Plants frequently exhibit tradeoffs between reproduction and growth when resources are limited, and often change these allocation patterns in response to stress. Shorter-lived plants such as annuals tend to allocate relatively more resources toward reproduction when stressed, while longer-lived plants tend to invest more heavily in survival and stress defense. However, severe stress may affect the fitness implications of allocating relatively more resources to reproduction versus stress defense. Increased drought intensity and duration have led to widespread mortality events in coniferous forests. In this review, we ask how potential tradeoffs between reproduction and survival influence the likelihood of drought-induced mortality and species persistence. We propose that trees may exhibit what we call ‘fight or flight’ behaviors under stress. ‘Fight’ behaviors involve greater resource allocation toward survival (e.g., growth, drought-resistant xylem and pest defense). ‘Flight’ consists of higher relative allocation of resources to reproduction, potentially increasing both offspring production and mortality risk for the adult. We hypothesize that flight behaviors increase as drought stress escalates the likelihood of mortality in a given location.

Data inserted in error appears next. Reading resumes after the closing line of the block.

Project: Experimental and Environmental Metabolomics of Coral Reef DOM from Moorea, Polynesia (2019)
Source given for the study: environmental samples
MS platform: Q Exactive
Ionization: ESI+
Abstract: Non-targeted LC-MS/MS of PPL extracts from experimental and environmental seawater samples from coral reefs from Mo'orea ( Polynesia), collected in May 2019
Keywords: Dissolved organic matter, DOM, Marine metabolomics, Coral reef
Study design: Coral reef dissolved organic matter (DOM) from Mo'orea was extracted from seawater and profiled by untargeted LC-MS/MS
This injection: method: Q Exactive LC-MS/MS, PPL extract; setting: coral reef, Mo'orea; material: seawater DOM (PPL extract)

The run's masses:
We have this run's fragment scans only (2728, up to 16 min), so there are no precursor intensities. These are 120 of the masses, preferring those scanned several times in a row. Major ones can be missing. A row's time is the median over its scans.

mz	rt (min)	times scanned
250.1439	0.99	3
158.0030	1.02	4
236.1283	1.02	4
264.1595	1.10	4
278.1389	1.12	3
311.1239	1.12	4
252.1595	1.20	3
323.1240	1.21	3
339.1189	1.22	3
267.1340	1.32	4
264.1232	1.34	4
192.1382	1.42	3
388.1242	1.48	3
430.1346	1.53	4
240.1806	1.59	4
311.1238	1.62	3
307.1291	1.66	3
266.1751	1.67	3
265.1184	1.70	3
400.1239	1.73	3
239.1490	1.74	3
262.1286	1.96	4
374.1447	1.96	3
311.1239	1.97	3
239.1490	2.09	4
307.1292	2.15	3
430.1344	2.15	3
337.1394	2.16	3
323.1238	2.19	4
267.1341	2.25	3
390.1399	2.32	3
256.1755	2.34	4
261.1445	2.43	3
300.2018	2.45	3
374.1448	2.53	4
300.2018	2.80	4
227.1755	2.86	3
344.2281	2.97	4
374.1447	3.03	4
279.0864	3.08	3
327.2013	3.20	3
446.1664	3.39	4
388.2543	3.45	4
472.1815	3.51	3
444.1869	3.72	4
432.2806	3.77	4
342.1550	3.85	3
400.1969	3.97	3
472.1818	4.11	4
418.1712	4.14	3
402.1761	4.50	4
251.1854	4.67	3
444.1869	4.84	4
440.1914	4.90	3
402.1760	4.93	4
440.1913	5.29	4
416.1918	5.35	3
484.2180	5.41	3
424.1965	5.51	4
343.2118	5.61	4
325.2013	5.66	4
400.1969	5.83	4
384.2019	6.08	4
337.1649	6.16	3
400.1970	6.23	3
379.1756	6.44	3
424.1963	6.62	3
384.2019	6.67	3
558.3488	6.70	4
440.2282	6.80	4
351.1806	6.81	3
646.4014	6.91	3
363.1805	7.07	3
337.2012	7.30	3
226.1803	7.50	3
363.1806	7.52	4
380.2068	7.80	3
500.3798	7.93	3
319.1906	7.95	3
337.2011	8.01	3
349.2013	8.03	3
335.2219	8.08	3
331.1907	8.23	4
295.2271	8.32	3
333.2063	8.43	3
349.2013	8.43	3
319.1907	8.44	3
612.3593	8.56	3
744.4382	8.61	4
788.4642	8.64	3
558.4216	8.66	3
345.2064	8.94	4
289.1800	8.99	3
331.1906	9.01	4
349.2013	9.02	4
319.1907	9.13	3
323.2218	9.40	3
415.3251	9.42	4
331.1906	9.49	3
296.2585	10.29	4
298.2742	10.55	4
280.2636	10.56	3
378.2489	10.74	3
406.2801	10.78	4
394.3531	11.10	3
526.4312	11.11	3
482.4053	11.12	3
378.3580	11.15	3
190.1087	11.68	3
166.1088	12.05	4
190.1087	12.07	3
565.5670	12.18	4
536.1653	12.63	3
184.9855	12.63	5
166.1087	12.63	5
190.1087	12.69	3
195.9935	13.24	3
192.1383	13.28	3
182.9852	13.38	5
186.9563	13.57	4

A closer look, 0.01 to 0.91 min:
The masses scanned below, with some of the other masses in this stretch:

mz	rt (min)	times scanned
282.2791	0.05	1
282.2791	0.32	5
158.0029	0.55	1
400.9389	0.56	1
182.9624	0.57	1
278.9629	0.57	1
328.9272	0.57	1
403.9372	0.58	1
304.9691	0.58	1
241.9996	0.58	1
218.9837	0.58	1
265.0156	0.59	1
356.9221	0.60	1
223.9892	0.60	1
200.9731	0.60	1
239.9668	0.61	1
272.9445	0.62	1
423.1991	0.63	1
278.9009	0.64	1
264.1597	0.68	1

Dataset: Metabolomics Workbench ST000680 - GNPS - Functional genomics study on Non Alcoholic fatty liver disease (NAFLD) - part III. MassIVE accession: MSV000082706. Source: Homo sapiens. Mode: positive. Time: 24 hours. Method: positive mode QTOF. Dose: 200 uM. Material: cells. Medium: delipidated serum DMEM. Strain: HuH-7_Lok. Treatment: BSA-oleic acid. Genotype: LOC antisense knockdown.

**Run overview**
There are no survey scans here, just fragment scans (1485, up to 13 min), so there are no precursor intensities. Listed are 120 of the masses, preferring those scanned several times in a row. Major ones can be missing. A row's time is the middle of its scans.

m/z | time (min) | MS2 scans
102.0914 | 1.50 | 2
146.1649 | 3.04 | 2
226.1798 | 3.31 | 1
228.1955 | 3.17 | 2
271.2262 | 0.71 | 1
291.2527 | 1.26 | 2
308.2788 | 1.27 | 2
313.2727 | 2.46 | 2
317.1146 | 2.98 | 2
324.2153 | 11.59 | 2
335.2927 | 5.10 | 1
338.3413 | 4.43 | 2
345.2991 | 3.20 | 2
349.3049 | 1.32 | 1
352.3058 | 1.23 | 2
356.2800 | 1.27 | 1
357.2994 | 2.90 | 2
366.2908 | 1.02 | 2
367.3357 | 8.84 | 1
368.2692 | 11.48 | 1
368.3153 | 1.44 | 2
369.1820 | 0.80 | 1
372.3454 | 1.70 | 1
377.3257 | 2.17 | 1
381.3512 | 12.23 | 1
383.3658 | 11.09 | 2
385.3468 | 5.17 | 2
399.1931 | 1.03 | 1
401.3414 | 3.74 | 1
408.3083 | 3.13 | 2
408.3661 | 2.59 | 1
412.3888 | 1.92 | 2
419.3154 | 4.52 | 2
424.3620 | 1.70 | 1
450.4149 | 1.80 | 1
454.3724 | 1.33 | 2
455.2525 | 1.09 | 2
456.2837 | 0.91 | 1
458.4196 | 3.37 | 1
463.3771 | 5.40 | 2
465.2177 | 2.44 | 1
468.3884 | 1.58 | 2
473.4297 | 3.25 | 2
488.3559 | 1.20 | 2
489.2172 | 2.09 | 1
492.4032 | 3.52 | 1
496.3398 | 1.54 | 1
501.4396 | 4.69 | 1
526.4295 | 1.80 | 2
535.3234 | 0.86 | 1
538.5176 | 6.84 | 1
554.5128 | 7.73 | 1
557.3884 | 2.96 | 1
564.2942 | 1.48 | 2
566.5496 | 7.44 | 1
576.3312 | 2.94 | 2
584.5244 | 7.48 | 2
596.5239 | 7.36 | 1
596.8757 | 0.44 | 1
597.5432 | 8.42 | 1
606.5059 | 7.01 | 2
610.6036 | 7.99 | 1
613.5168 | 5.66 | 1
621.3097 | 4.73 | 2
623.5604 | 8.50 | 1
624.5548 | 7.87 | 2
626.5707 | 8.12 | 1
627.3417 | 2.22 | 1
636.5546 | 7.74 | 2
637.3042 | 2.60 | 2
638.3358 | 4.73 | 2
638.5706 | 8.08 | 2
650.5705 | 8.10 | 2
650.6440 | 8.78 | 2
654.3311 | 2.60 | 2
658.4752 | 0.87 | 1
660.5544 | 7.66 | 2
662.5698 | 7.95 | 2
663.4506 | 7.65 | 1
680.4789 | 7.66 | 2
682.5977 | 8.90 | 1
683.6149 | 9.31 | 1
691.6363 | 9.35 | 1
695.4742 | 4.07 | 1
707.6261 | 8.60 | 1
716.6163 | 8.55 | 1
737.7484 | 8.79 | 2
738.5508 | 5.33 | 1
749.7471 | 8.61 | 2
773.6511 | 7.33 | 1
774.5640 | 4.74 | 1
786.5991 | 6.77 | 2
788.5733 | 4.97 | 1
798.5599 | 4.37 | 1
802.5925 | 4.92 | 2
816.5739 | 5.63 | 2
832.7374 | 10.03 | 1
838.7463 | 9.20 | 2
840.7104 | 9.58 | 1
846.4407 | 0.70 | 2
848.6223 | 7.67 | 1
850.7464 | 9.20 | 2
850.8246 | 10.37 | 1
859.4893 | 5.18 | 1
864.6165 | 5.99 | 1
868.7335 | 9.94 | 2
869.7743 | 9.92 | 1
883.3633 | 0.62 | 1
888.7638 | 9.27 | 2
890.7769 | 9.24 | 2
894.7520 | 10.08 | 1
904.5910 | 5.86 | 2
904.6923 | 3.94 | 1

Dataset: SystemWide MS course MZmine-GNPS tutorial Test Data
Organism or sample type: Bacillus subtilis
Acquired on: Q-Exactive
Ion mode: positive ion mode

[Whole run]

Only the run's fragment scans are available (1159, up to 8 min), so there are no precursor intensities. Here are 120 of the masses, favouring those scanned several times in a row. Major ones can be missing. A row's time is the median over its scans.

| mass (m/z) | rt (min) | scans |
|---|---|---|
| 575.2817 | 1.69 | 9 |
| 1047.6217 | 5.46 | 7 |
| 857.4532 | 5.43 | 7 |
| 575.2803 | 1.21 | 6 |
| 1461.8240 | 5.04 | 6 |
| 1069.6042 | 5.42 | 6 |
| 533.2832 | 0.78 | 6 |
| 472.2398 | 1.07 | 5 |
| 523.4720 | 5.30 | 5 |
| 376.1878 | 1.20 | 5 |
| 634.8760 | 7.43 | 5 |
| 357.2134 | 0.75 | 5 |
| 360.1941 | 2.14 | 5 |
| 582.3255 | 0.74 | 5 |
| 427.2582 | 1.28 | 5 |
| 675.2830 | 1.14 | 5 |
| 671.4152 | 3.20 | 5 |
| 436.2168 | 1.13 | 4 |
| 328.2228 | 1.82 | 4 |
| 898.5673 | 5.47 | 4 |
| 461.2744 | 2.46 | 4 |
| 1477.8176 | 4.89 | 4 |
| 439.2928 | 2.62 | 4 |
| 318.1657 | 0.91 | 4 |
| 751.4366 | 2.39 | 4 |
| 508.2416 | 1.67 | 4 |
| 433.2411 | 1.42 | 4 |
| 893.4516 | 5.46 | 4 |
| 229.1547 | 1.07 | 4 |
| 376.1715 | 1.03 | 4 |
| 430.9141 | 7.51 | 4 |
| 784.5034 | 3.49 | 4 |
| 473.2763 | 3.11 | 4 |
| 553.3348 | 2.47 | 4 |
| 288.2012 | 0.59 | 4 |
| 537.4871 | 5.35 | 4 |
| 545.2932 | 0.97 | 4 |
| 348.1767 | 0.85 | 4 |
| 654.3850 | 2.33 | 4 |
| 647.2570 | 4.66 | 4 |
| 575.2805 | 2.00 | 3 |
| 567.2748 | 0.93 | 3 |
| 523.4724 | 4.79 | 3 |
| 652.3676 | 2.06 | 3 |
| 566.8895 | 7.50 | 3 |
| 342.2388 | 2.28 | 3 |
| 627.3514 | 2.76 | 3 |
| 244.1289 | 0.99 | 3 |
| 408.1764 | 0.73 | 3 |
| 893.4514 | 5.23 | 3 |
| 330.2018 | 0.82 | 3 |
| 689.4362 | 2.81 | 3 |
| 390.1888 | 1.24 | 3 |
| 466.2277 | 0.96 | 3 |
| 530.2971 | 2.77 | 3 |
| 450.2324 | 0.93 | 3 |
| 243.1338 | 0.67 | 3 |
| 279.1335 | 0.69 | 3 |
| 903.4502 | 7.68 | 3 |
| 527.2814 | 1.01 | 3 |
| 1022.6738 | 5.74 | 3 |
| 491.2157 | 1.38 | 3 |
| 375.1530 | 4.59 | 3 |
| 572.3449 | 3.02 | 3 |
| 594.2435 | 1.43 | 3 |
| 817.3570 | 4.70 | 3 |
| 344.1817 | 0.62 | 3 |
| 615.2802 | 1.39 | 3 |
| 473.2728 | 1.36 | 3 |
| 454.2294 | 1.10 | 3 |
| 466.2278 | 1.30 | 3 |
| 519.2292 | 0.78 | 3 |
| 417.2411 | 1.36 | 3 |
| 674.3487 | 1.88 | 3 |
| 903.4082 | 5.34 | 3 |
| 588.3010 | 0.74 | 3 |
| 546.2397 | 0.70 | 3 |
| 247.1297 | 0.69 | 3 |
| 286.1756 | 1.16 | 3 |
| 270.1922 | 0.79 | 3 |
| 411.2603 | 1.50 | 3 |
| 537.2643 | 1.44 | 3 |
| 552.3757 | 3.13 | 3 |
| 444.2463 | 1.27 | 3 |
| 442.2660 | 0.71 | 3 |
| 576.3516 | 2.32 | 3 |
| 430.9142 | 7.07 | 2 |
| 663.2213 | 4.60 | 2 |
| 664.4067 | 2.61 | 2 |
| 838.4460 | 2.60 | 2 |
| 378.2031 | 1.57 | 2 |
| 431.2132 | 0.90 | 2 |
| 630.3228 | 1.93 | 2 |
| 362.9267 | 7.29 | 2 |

LAUDER, J.D. E. V. MORAN, S. J. HART (2019): Fight or Flight? Tradeoffs Between Drought Defense and Reproduction in Conifers. Tree Physiology. DOI: 10.1093/treephys/tpz031
This Paper/Book acknowledges NSF CZO grant support.